Forty years ago today, on February 4, 1981, Gro Harlem Brundtland became Norway’s first female prime minister (PM). Erna Solberg, Norway’s current PM, became the second woman to serve as PM when she was elected to this role following the 2013 national election.
Norwegian Women’s Suffrage
2019 marked the centennial of women’s suffrage in the United States. I wanted to take today as an opportunity to summarize the history of women’s voting rights in Norway. The history of women’s suffrage in Norway (kvinnestemmeretten) dates back to the creation of the Norwegian Constitution in 1814. The proposed Constitution of 1814 did not on its face say that women could not vote, in fact it only stated that any Norwegian citizen (Norsk borger) could vote. However, at that time women had not yet voted in any national or regional election in Norway, and Norway joined a union with Sweden before a national election took place and before the meaning of the term could be interpreted.
Male universal suffrage was achieved in 1898 when all Norwegian male citizens who had attained the age of 25 years gained the right to vote. During the discussion on issue of equal male voting rights, several members of parliament also discussed the issue of women’s right to vote. Specifically, representatives Ullman and Thomesen presented parliament with a proposal, Indst. XIV 1890, which proposed a right to vote for women. The proposal was voted down 77 to 44. The right of women to vote in Parliament was not attained until 1907, after Norway had formally left its union with Sweden in 1905. A few years earlier, in 1901, some women, subject to age and income requirements, were allowed to vote in municipal elections. The right to vote in parliamentary elections was granted as a result of a vote in Parliament, 96 against 25, on June 14, 1907. However, women were only granted the right to vote in parliamentary elections, if they had the same right at the municipal level. On June 11, 1913, in a vote to amend the Constitution, Norwegian women gained the same right to vote as men, after having first gained universal suffrage at the municipal level in 1910. The vote in Parliament was unanimous.
The first woman to serve in the Storting (Norwegian Parliament) was Anna Rogstad, who served as a substitute member of parliament for Jens Bratile (Høyre). Ten years later, in 1921, Karen Platou was elected as an ordinary member of parliament. Currently, there are 74 women out of 169 MPs (43.7%) in the Norwegian Parliament.
Today, article 50 of the Norwegian Constitution provides: “Those entitled to vote in elections to the Storting are Norwegian citizens, men and women, who, at the latest in the year when the election is held, have completed their eighteenth year.”
The most recent parliamentary election was in 2017. Because Norway has a total of nine parties presently represented in parliament, the PM governs with the support of other parties. Erna Solberg’s Høyre party was the second largest party in Parliament following the 2017 election, but she gathered the largest coalition support and currently governs with the support of Fremskrittspartiet and Venstre.
The next parliamentary election is scheduled for September 13, 2021. By law the election must take place in September every four years. (Article 54 of the Norwegian Constitution.) In 2020, the Election Law Commission of the Norwegian parliament recommended an amendment to the Constitution that would allow them to change the date under very special circumstances, such as natural catastrophes or when there was a danger to the health of the voters.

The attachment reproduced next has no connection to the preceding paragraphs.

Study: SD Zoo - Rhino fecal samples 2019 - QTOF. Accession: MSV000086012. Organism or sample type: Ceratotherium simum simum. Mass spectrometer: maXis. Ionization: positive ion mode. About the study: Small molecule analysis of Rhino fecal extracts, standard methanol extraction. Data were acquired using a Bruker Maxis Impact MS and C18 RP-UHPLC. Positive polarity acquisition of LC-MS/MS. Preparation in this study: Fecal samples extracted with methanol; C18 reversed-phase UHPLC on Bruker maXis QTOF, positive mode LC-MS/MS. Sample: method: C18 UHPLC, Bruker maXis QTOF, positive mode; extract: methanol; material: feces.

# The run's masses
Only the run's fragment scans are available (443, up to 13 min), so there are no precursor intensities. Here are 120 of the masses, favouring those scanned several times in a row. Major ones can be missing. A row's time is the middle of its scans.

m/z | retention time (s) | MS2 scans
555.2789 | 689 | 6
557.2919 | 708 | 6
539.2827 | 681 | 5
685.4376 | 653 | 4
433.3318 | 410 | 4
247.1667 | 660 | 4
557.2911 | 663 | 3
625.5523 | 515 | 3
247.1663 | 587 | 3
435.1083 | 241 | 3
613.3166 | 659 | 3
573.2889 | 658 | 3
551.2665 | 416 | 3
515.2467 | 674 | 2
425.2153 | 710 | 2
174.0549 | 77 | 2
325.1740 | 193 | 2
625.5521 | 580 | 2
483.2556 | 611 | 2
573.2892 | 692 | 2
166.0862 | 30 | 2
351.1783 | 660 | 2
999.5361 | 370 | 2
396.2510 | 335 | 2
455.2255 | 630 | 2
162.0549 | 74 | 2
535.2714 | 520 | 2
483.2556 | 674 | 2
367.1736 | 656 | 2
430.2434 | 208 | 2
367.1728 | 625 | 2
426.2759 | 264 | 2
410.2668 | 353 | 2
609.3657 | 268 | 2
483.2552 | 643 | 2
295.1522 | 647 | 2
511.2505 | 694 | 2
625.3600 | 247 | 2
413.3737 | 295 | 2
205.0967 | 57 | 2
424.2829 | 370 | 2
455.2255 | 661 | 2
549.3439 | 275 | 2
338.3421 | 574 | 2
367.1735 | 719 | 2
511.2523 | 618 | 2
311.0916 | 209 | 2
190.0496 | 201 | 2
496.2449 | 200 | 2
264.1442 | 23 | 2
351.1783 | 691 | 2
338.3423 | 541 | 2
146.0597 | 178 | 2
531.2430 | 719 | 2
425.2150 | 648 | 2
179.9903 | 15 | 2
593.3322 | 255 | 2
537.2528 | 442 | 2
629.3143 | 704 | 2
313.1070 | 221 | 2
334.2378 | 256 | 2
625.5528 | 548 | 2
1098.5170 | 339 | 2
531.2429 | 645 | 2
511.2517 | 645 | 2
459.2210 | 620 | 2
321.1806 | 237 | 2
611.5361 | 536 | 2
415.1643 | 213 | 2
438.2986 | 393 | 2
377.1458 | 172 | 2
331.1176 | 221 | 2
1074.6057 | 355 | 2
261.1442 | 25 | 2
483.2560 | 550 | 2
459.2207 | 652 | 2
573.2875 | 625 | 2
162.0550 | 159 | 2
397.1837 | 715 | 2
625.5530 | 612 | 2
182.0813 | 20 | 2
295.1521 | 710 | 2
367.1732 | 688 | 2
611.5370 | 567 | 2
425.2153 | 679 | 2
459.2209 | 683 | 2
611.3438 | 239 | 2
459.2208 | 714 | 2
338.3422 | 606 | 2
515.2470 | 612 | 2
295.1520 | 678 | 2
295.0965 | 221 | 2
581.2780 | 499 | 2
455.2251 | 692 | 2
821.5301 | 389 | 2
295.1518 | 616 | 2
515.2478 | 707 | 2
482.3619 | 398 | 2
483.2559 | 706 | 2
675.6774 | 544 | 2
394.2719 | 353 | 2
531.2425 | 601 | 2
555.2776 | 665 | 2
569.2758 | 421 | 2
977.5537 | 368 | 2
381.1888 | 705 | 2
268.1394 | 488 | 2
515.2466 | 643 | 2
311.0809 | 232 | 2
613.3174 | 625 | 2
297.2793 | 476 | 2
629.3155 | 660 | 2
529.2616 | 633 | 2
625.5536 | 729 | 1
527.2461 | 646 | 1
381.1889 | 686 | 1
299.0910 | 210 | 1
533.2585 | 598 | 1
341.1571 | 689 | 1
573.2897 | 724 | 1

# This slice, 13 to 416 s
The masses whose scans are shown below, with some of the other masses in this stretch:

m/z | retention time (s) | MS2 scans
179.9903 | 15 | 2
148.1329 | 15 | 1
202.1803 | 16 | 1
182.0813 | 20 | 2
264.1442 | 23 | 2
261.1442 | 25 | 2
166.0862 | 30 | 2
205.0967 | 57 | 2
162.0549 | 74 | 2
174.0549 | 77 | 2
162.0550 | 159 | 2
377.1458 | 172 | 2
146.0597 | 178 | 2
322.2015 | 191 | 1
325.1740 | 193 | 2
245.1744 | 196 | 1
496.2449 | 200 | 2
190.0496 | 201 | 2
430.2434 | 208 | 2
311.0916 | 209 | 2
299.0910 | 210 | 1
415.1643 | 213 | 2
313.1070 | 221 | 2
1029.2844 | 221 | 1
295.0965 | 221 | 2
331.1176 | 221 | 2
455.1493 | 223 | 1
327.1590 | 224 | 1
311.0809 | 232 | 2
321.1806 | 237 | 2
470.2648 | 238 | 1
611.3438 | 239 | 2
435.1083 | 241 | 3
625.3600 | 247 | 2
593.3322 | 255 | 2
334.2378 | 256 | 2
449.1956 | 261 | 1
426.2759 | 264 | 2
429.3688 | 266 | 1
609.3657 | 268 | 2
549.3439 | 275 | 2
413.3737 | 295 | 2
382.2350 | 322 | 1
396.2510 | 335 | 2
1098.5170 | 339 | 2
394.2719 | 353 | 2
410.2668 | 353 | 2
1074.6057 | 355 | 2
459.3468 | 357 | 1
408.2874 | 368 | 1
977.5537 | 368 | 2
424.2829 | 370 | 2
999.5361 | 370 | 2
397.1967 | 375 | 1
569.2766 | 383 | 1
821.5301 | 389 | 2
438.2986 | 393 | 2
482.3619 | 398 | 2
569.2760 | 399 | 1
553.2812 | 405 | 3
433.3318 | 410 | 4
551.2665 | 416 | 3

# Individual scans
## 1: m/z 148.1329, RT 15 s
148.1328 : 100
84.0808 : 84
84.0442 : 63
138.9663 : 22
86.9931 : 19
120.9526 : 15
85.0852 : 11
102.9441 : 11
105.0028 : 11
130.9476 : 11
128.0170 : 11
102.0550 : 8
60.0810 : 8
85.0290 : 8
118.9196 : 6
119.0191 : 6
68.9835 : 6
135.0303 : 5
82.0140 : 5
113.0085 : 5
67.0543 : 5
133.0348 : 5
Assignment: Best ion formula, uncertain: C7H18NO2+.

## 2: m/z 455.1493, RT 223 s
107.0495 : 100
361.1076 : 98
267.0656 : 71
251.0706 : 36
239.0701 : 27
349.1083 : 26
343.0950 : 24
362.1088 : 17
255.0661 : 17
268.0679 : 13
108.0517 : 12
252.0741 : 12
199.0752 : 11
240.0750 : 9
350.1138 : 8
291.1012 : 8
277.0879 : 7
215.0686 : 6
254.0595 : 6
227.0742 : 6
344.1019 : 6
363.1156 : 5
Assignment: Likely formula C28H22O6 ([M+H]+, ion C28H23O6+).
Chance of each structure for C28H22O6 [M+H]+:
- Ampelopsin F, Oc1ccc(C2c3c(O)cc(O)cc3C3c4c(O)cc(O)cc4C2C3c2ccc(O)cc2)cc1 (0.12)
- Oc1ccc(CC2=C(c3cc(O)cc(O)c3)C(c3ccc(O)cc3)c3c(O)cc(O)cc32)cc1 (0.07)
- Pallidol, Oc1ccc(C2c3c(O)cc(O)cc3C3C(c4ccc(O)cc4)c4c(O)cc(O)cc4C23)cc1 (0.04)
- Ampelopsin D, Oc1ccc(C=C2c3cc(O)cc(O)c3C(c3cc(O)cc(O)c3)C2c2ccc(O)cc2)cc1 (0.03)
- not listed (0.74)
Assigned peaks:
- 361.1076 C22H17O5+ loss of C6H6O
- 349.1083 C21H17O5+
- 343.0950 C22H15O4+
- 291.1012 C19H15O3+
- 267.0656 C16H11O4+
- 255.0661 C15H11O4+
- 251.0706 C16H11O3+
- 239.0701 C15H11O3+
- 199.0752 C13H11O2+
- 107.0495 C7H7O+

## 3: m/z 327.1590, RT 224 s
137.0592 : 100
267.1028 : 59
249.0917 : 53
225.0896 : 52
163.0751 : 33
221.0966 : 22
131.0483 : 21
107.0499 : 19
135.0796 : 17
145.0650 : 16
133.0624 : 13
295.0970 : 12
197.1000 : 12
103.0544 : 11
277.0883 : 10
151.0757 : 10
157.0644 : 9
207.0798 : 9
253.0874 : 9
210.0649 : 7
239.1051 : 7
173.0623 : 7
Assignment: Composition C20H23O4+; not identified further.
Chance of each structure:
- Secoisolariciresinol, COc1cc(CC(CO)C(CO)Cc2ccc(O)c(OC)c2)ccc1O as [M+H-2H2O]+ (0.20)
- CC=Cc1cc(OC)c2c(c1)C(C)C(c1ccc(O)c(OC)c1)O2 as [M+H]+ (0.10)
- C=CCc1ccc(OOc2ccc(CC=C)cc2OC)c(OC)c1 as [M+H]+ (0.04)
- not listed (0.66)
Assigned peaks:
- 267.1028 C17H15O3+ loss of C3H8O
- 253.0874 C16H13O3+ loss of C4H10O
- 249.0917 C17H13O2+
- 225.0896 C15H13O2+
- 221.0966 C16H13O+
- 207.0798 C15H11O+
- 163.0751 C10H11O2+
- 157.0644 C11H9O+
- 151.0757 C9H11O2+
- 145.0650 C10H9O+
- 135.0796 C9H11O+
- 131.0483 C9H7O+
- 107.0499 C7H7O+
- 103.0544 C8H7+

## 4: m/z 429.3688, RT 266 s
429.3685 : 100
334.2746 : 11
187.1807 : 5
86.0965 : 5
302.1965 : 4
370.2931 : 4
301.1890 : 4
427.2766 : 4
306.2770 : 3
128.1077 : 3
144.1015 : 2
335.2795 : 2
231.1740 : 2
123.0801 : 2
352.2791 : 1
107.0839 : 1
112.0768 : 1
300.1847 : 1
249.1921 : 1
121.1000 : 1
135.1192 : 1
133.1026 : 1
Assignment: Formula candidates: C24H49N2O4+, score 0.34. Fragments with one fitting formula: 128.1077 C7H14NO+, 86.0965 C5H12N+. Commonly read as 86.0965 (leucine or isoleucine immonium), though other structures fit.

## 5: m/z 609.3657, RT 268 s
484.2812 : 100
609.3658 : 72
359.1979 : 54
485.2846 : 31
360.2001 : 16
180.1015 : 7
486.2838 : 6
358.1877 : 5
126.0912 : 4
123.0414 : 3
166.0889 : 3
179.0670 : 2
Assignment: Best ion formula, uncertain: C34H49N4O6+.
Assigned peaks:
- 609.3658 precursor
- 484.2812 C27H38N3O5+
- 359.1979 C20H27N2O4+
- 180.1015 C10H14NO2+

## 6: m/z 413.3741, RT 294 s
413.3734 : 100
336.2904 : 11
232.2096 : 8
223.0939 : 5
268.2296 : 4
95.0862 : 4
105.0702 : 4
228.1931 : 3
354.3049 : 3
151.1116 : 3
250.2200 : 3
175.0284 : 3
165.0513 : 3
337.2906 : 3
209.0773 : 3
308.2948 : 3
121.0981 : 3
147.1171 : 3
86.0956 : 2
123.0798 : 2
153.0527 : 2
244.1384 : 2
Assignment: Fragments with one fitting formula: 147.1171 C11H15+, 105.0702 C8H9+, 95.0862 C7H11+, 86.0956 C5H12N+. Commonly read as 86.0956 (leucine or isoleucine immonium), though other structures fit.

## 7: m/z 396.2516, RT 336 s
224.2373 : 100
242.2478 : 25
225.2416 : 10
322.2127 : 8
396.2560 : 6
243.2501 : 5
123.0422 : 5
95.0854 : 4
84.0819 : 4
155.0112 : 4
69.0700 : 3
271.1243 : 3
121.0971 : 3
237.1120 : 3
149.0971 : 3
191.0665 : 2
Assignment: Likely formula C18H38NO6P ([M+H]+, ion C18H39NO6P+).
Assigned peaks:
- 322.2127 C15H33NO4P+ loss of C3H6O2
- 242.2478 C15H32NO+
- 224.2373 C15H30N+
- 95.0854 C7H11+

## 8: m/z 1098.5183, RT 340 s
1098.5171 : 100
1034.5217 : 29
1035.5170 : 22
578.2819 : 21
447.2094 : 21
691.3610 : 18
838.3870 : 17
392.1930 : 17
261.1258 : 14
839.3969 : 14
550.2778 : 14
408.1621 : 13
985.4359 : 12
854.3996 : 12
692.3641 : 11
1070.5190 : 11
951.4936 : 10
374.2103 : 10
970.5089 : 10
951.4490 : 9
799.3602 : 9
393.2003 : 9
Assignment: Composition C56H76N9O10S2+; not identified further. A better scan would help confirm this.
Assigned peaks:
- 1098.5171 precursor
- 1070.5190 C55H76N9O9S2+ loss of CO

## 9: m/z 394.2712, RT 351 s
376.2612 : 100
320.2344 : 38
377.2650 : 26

Brundtland became prime minister as a result of being the vice chairperson of the Labour party (Arbeiderpartiet). The sitting prime minister, Odvar Nordli, stepped down cue to health concerns on February 4, 1981, and Brundtland assumed the post. In addition to being the first woman to assume the role of PM, she was also the youngest person in Norway to assume the post at 41 years old.
Along with her party, Brundtland, lost power in the parliamentary election of September, 1981. However, in the election in 1986 her party won and she was confirmed PM again, serving until Ocotber 16, 1989. Her third and final term was from November 3, 1990, to October 25, 1996. Not counting consecutive but total years served as PM, Gro Harlem Brundtland currently ranks as the third longest-serving PM of Norway with 10 years, 1 month and 9 days in office. Prior to becoming PM Brundtland was a physician, and following her time as PM Brundtland served as director-general of the World Health Organisation.
After leaving office, Brundtland also authored several books that are part of the Library of Congress collection:
- Mitt liv 1939-1986 (1997)
- Dramatiske år, 1986-1996 (1998)
- Madam Prime Minister : a life in power and politics (2002)
- We have only one earth : metalworkers, economic growth, and the environment (1987)
A selection of In Custodia Legis blog posts on female suffrage around the globe
- 125 Years of Women’s Suffrage in New Zealand
- Women in History: Voting Rights
- 100 Years of Women’s Suffrage in Germany
- Suffrage for Swiss Women – A More than 100-Year-Long Struggle
- From the Serial Set: Citizenship and Suffrage for Native Americans
- Vigdís Finnbogadóttir: The World’s First Female Elected President
- Celebrating International Women’s Day and Averil Deverell, Ireland’s First Female Barrister
Additional In Custodia Legis blog posts on voting rights and suffrage can be found here.